Sunday, January 25, 2015
LOS ALAMITOS, Calif., 1 December 2014 – In the coming year, while consumers will be treated to a dizzying array of augmented reality, wearables, and low-cost 3D printers, computer researchers will be tackling the underlying technology issues that make such cutting-edge consumer electronics products possible. IEEE Computer Society today announced the top 10 most important technology trends for 2015 and explores how these technologies will be integrated into daily life.
Cybersecurity in general will remain a critical concern, with increased focus on security for cloud computing and deeply embedded devices. And interoperability and standards will be top priorities to unleash the potential of Software-defined Anything (SDx) and the Internet of Anything (IoA).
"Researchers have been working to address these issues for a number of years, however 2015 should see real progress in these areas," said incoming IEEE Computer Society President Thomas Conte, an electrical and computer science professor at Georgia Tech. "We are reaching an inflection point for 3D printing, which will revolutionize manufacturing, and the exponential growth in devices connected to the Internet makes interoperability and standards critical."
Among the advances that IEEE Computer Society experts forecast:
1) The time is right for wearable devices: Imagine a wearable device that tells time, sends and receives email and messages, makes calls, and even tracks exercise routines. Smartwatches hitting the market do all that and more. Both established players and small startups in 2015 will be actively involved in developing new devices, applications, and protocols for the wearable electronics market.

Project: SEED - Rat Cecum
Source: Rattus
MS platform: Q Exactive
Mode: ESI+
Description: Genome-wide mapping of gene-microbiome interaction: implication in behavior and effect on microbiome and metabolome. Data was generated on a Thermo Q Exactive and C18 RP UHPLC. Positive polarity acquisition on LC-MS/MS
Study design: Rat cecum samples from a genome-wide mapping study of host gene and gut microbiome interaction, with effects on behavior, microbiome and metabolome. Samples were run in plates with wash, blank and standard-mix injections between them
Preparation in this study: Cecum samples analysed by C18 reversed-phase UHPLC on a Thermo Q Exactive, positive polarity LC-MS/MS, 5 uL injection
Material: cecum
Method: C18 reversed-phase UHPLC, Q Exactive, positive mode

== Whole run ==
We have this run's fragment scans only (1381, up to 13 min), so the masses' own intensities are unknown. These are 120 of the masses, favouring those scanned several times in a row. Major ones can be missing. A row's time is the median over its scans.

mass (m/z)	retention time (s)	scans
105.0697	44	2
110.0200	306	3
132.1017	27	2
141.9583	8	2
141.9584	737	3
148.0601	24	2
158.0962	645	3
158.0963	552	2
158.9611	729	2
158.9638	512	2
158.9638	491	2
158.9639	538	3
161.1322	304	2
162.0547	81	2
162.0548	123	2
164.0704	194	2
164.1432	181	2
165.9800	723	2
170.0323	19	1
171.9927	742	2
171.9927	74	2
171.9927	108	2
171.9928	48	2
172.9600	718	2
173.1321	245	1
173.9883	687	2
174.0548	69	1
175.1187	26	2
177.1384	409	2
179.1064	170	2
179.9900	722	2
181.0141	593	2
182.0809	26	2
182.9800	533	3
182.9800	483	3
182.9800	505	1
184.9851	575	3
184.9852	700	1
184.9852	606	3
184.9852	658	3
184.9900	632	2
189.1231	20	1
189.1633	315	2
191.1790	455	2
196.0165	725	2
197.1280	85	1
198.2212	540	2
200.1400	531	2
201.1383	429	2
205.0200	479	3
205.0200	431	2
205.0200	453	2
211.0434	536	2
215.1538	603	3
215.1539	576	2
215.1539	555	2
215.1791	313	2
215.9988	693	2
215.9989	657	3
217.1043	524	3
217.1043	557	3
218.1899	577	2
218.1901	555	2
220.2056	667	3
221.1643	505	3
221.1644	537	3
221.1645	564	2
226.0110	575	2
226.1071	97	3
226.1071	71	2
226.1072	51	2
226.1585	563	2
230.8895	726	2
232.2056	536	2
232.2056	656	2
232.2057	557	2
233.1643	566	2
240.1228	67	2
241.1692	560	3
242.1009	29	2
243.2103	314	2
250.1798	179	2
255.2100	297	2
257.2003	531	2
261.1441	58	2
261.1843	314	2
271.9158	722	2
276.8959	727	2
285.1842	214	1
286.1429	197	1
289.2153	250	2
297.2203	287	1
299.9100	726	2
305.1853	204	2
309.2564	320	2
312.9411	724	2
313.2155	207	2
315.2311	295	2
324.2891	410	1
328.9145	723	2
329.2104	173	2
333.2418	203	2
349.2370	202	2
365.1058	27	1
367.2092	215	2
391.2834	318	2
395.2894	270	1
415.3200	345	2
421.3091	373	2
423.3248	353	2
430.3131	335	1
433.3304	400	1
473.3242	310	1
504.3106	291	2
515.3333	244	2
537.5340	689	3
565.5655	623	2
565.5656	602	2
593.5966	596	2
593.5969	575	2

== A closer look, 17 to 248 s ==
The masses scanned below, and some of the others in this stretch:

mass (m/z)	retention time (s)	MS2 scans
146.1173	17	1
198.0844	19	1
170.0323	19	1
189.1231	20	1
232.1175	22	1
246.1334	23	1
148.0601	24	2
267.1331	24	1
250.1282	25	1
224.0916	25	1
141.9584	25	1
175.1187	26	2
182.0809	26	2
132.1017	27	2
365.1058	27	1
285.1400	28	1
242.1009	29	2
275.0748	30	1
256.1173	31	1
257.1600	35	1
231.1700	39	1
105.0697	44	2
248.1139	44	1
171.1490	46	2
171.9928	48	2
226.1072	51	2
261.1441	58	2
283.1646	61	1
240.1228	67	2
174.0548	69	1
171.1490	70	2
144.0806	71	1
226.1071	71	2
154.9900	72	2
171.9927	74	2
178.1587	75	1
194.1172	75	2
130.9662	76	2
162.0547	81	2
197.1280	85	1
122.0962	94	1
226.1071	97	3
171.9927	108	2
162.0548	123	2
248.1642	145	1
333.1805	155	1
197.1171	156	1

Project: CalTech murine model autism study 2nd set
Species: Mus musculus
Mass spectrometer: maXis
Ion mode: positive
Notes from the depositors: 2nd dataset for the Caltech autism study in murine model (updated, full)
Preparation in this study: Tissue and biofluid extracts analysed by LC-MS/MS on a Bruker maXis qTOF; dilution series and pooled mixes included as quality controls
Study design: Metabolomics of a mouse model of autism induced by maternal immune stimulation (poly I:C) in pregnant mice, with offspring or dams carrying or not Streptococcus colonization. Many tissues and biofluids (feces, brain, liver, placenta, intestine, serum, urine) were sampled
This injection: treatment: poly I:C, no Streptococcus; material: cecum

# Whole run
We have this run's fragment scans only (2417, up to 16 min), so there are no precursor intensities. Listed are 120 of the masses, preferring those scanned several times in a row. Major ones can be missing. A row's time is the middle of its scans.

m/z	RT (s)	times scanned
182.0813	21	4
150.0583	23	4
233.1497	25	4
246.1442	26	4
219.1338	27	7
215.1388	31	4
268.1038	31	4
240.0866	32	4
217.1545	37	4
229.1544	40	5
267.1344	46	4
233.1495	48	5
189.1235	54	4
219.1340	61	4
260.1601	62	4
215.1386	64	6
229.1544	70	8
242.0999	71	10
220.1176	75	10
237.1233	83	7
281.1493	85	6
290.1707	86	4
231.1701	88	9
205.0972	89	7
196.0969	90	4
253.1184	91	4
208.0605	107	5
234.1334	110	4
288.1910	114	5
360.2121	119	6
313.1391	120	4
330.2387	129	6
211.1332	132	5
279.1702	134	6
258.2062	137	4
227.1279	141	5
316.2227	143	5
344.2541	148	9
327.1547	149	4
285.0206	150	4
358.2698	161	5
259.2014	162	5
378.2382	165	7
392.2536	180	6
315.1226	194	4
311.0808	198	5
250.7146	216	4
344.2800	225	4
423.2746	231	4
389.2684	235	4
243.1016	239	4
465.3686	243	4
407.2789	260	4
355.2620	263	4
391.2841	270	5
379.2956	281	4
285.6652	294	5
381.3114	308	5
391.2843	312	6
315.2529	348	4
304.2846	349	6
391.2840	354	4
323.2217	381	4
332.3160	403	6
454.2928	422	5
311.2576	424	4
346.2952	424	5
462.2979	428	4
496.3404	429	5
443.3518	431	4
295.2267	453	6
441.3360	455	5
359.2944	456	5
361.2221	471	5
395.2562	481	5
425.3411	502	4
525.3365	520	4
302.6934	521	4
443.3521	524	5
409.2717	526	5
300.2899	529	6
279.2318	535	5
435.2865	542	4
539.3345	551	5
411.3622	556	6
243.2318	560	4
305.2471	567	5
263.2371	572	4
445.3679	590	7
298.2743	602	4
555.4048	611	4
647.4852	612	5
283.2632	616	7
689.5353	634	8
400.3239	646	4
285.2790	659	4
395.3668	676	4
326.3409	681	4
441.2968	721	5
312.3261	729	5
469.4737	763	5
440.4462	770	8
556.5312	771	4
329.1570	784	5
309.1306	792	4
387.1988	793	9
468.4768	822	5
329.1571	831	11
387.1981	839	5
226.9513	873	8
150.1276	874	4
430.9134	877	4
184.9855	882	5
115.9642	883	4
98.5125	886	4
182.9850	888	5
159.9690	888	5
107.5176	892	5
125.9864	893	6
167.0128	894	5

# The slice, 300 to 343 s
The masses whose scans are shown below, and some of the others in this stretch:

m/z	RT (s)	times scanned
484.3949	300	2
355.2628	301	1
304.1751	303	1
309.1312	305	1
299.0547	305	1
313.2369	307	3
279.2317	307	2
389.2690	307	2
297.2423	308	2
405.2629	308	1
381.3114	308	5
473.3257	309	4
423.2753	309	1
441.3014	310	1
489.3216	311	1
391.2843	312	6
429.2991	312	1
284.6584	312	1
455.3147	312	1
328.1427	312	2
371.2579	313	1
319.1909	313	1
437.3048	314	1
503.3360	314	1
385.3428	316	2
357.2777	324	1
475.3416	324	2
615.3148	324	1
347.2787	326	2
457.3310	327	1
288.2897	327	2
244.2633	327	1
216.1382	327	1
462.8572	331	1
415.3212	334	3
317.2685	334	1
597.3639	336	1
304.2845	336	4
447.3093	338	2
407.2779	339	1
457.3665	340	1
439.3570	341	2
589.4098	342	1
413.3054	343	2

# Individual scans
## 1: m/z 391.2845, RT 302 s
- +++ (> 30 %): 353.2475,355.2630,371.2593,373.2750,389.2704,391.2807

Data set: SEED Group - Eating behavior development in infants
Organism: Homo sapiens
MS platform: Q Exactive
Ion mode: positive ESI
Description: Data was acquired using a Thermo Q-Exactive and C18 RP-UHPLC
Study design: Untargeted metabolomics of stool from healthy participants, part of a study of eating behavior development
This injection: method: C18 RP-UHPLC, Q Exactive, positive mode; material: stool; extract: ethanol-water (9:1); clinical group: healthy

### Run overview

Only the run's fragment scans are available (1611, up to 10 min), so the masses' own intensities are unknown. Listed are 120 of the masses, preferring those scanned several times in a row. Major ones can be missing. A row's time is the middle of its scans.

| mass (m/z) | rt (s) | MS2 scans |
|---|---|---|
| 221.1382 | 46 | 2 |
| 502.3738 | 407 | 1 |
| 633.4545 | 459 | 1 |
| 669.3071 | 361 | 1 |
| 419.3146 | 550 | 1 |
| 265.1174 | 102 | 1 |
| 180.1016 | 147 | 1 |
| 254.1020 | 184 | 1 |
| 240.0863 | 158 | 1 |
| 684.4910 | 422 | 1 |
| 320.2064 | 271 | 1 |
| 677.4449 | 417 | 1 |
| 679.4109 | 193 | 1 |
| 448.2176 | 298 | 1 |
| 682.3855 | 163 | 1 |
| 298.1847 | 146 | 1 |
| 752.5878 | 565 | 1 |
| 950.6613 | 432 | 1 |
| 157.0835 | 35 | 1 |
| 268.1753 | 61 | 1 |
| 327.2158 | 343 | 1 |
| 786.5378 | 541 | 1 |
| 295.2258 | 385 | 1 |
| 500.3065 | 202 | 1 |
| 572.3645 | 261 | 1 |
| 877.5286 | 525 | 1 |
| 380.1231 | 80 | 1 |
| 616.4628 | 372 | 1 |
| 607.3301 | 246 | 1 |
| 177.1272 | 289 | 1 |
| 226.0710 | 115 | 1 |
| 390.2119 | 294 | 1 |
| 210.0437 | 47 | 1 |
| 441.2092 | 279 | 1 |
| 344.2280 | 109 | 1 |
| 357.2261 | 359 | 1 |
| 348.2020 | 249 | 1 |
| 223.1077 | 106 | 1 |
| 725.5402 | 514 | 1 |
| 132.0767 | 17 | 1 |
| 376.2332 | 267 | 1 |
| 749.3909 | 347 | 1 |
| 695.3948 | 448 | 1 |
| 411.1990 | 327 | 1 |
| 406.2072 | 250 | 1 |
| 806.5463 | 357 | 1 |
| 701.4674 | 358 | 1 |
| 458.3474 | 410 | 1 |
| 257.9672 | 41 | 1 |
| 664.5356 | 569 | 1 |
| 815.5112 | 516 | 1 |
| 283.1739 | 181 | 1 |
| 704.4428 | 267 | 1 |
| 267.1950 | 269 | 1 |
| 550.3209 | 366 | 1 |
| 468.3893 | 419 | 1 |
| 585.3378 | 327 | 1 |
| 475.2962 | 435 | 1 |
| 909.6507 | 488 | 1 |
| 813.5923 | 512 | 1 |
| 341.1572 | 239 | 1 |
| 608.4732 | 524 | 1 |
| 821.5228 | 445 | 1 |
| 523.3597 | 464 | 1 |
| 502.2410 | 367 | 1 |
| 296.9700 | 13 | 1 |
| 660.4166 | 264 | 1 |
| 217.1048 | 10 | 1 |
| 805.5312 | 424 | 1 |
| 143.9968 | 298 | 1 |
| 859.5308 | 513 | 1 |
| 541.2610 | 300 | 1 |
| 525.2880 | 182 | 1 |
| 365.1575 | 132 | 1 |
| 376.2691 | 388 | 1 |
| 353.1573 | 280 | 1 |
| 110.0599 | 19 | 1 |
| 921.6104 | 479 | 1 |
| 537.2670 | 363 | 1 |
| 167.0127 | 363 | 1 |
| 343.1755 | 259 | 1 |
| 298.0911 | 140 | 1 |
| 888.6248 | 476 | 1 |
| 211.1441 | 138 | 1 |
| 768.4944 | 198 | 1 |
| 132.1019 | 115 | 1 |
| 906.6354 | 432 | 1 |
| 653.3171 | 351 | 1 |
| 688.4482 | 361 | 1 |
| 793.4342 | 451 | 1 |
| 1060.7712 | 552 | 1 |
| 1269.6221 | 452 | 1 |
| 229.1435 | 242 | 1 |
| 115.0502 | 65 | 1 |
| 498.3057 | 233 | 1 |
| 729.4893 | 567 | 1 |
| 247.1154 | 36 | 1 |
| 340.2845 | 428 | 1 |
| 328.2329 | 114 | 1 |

2) Internet of Anything will become all-encompassing: The reality that up to 26 billion things will be connected on the Internet by 2020 is sinking in. The Internet of Things and Internet of Everything in 2015 will morph into the Internet of Anything. IoA envisions a common software "ecosystem" capable of accommodating any and all sensor inputs, system states, operating conditions, and data contexts — an overarching "Internet Operating System."
3) Building security into software design: As the volume of data explodes, along with the means to collect and analyze that information, building security into software design and balancing security and privacy are becoming top priorities.
4) Industry will tackle Software-defined Anything (SDx) interoperability and standards: Software-defined networking's programmability will turn various network appliances into a warehouse of apps. Several standards groups are working on interoperability issues, including the Open Networking Foundation (ONF), the Internet Engineering Task Force (IETF), the European Telecommunications Standards Institute (ETSI), and the International Telecommunication Union (ITU).